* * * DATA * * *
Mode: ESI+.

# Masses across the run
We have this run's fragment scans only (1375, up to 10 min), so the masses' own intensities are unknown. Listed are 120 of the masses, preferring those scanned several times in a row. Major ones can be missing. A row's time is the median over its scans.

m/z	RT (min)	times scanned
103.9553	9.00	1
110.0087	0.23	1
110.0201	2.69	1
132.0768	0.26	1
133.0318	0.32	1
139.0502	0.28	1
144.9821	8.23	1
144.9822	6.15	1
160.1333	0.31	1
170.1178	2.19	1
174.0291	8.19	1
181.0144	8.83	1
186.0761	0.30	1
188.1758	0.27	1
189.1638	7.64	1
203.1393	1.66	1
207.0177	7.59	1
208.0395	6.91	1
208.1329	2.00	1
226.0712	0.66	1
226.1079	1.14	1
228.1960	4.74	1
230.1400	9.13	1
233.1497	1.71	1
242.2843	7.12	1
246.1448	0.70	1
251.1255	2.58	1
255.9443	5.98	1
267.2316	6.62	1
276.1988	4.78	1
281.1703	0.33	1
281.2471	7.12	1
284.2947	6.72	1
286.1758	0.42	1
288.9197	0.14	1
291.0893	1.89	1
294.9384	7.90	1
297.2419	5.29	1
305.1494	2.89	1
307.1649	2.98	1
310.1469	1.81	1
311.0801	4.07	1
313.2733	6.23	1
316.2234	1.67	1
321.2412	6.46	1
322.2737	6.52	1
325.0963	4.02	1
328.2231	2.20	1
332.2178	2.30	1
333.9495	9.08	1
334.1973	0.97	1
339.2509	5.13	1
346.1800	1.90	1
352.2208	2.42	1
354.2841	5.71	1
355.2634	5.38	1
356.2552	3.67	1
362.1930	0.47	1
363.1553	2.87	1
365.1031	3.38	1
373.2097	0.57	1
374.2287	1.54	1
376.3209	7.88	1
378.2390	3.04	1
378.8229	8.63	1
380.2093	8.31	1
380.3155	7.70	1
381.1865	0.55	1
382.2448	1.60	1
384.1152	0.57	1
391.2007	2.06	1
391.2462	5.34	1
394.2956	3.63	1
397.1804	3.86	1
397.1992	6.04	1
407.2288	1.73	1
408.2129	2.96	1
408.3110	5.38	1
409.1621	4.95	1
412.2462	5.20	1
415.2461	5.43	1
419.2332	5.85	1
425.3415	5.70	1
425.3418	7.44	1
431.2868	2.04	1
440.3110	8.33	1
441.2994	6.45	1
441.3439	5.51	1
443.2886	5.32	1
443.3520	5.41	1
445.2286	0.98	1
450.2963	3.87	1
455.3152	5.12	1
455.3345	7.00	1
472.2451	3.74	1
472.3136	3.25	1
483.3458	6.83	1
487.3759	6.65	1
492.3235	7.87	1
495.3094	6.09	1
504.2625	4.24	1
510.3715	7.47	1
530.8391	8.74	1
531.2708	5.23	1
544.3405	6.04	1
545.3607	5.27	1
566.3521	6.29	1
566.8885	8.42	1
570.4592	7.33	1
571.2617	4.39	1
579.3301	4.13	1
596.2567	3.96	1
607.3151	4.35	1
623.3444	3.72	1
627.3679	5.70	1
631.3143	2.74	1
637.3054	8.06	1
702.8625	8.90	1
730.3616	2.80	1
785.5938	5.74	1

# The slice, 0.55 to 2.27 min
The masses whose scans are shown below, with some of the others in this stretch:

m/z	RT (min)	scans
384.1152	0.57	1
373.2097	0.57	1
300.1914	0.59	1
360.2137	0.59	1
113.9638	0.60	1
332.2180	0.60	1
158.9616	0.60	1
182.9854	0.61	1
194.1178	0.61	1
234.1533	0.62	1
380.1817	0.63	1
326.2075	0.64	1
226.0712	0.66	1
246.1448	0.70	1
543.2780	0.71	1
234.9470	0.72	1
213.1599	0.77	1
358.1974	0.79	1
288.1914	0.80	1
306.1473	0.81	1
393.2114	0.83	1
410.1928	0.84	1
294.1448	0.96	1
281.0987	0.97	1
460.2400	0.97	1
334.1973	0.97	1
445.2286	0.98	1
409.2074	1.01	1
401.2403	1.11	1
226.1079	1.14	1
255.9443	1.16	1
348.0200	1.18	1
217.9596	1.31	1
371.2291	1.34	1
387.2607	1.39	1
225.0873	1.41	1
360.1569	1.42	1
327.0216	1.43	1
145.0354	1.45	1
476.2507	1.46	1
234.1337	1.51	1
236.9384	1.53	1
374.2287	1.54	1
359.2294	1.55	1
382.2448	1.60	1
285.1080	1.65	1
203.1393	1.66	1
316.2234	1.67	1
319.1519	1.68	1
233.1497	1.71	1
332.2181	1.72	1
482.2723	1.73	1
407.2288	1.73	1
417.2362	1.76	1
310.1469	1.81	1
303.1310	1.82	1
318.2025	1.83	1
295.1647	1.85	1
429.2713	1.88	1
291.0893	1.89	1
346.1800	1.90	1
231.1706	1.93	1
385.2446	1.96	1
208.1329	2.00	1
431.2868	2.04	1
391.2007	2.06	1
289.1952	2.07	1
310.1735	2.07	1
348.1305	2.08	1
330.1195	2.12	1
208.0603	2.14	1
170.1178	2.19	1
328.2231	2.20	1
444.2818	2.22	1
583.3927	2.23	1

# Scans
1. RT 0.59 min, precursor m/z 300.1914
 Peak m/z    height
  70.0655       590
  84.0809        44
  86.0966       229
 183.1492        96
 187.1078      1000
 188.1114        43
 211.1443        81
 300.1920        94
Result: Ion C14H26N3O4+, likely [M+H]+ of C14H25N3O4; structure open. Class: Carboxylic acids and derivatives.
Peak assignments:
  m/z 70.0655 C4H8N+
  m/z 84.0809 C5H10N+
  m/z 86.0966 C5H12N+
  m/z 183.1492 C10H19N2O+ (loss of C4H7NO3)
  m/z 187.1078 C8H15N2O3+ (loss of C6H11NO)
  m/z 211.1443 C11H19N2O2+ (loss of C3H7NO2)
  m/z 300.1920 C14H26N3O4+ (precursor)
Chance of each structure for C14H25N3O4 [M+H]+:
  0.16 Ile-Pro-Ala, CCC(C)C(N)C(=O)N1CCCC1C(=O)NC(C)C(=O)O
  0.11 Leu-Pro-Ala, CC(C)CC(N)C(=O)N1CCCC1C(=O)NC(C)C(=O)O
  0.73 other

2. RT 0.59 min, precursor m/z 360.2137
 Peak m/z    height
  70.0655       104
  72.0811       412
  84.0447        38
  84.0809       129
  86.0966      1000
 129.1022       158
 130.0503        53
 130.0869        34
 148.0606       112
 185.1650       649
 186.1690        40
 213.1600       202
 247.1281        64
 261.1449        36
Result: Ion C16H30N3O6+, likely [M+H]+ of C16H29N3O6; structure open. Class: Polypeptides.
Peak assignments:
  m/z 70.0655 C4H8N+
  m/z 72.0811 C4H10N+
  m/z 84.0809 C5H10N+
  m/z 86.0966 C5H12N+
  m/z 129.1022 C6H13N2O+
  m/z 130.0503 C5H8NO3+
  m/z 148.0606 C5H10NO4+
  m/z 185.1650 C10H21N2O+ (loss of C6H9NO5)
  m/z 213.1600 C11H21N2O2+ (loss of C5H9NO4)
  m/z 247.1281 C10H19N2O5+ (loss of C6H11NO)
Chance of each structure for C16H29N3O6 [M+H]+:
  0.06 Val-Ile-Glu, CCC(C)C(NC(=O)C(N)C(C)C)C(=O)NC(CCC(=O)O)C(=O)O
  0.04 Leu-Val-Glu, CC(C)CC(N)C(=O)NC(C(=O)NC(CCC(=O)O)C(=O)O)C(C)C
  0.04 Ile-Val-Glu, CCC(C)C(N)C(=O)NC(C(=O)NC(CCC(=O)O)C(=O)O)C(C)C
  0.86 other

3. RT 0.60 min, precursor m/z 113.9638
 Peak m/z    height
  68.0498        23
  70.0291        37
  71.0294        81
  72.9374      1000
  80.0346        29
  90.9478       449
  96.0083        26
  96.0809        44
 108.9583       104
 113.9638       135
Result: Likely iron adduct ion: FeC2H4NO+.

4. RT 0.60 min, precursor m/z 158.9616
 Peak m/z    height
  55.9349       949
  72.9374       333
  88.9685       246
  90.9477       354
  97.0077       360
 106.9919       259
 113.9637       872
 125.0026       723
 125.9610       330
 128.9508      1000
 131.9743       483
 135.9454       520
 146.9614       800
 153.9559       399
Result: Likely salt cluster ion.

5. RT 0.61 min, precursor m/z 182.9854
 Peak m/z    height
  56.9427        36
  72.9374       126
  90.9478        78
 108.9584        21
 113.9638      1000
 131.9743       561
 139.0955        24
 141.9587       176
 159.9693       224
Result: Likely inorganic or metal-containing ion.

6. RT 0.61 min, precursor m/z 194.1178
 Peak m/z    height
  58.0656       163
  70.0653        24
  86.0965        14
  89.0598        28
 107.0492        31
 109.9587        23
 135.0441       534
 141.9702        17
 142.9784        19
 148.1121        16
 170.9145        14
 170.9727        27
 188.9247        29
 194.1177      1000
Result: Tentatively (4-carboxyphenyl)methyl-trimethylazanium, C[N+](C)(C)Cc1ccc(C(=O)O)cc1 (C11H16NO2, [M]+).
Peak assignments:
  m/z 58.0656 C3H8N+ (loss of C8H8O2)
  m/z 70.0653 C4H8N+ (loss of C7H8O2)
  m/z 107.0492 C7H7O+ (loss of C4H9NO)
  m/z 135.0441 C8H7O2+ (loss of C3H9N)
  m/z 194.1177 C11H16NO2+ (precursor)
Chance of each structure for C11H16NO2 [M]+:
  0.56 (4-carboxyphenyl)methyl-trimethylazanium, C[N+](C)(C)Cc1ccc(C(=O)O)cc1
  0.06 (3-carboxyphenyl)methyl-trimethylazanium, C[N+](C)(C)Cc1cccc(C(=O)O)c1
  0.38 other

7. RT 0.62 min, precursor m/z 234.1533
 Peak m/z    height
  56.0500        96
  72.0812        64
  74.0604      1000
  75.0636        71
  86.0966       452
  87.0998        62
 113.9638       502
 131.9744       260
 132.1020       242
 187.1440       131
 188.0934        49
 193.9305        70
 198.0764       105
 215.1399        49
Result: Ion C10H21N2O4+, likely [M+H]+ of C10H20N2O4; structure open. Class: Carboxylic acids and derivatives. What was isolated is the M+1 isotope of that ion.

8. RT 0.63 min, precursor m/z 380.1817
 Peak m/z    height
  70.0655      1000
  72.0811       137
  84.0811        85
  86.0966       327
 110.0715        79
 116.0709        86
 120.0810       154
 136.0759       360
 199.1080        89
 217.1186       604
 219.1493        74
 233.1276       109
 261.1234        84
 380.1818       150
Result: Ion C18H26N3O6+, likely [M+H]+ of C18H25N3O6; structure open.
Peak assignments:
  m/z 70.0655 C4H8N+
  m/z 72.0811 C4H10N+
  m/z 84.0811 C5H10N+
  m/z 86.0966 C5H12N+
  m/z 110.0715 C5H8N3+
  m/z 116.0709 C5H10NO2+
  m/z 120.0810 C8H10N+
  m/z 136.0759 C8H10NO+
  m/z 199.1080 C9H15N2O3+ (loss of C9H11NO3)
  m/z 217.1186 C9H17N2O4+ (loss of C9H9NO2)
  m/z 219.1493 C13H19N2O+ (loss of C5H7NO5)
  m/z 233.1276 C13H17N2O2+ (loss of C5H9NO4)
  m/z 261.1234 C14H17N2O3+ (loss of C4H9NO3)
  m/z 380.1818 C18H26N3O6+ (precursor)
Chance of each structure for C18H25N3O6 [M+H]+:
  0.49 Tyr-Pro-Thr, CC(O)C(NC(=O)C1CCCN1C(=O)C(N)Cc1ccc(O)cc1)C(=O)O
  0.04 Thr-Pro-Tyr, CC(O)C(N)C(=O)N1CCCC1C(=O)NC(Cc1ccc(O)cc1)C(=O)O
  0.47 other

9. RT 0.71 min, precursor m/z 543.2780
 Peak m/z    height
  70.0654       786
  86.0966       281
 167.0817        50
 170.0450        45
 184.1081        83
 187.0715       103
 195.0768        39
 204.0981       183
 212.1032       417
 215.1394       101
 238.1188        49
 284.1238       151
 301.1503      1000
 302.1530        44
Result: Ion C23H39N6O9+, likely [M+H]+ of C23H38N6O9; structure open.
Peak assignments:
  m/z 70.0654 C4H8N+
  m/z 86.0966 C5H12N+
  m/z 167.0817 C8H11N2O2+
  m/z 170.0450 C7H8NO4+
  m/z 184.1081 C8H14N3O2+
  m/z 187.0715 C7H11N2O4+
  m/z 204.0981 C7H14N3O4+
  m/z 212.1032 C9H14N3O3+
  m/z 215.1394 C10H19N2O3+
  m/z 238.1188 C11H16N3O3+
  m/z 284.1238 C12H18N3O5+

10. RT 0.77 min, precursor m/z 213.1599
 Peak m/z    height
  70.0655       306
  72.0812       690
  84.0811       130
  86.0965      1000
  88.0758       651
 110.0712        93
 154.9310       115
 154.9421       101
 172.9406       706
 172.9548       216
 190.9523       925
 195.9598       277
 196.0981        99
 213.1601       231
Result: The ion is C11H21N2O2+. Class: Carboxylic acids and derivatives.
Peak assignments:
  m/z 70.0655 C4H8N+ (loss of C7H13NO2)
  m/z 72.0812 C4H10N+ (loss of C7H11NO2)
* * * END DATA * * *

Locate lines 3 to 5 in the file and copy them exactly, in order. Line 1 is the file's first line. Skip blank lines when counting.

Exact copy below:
We have this run's fragment scans only (1375, up to 10 min), so the masses' own intensities are unknown. Listed are 120 of the masses, preferring those scanned several times in a row. Major ones can be missing. A row's time is the median over its scans.

m/z	RT (min)	times scanned
103.9553	9.00	1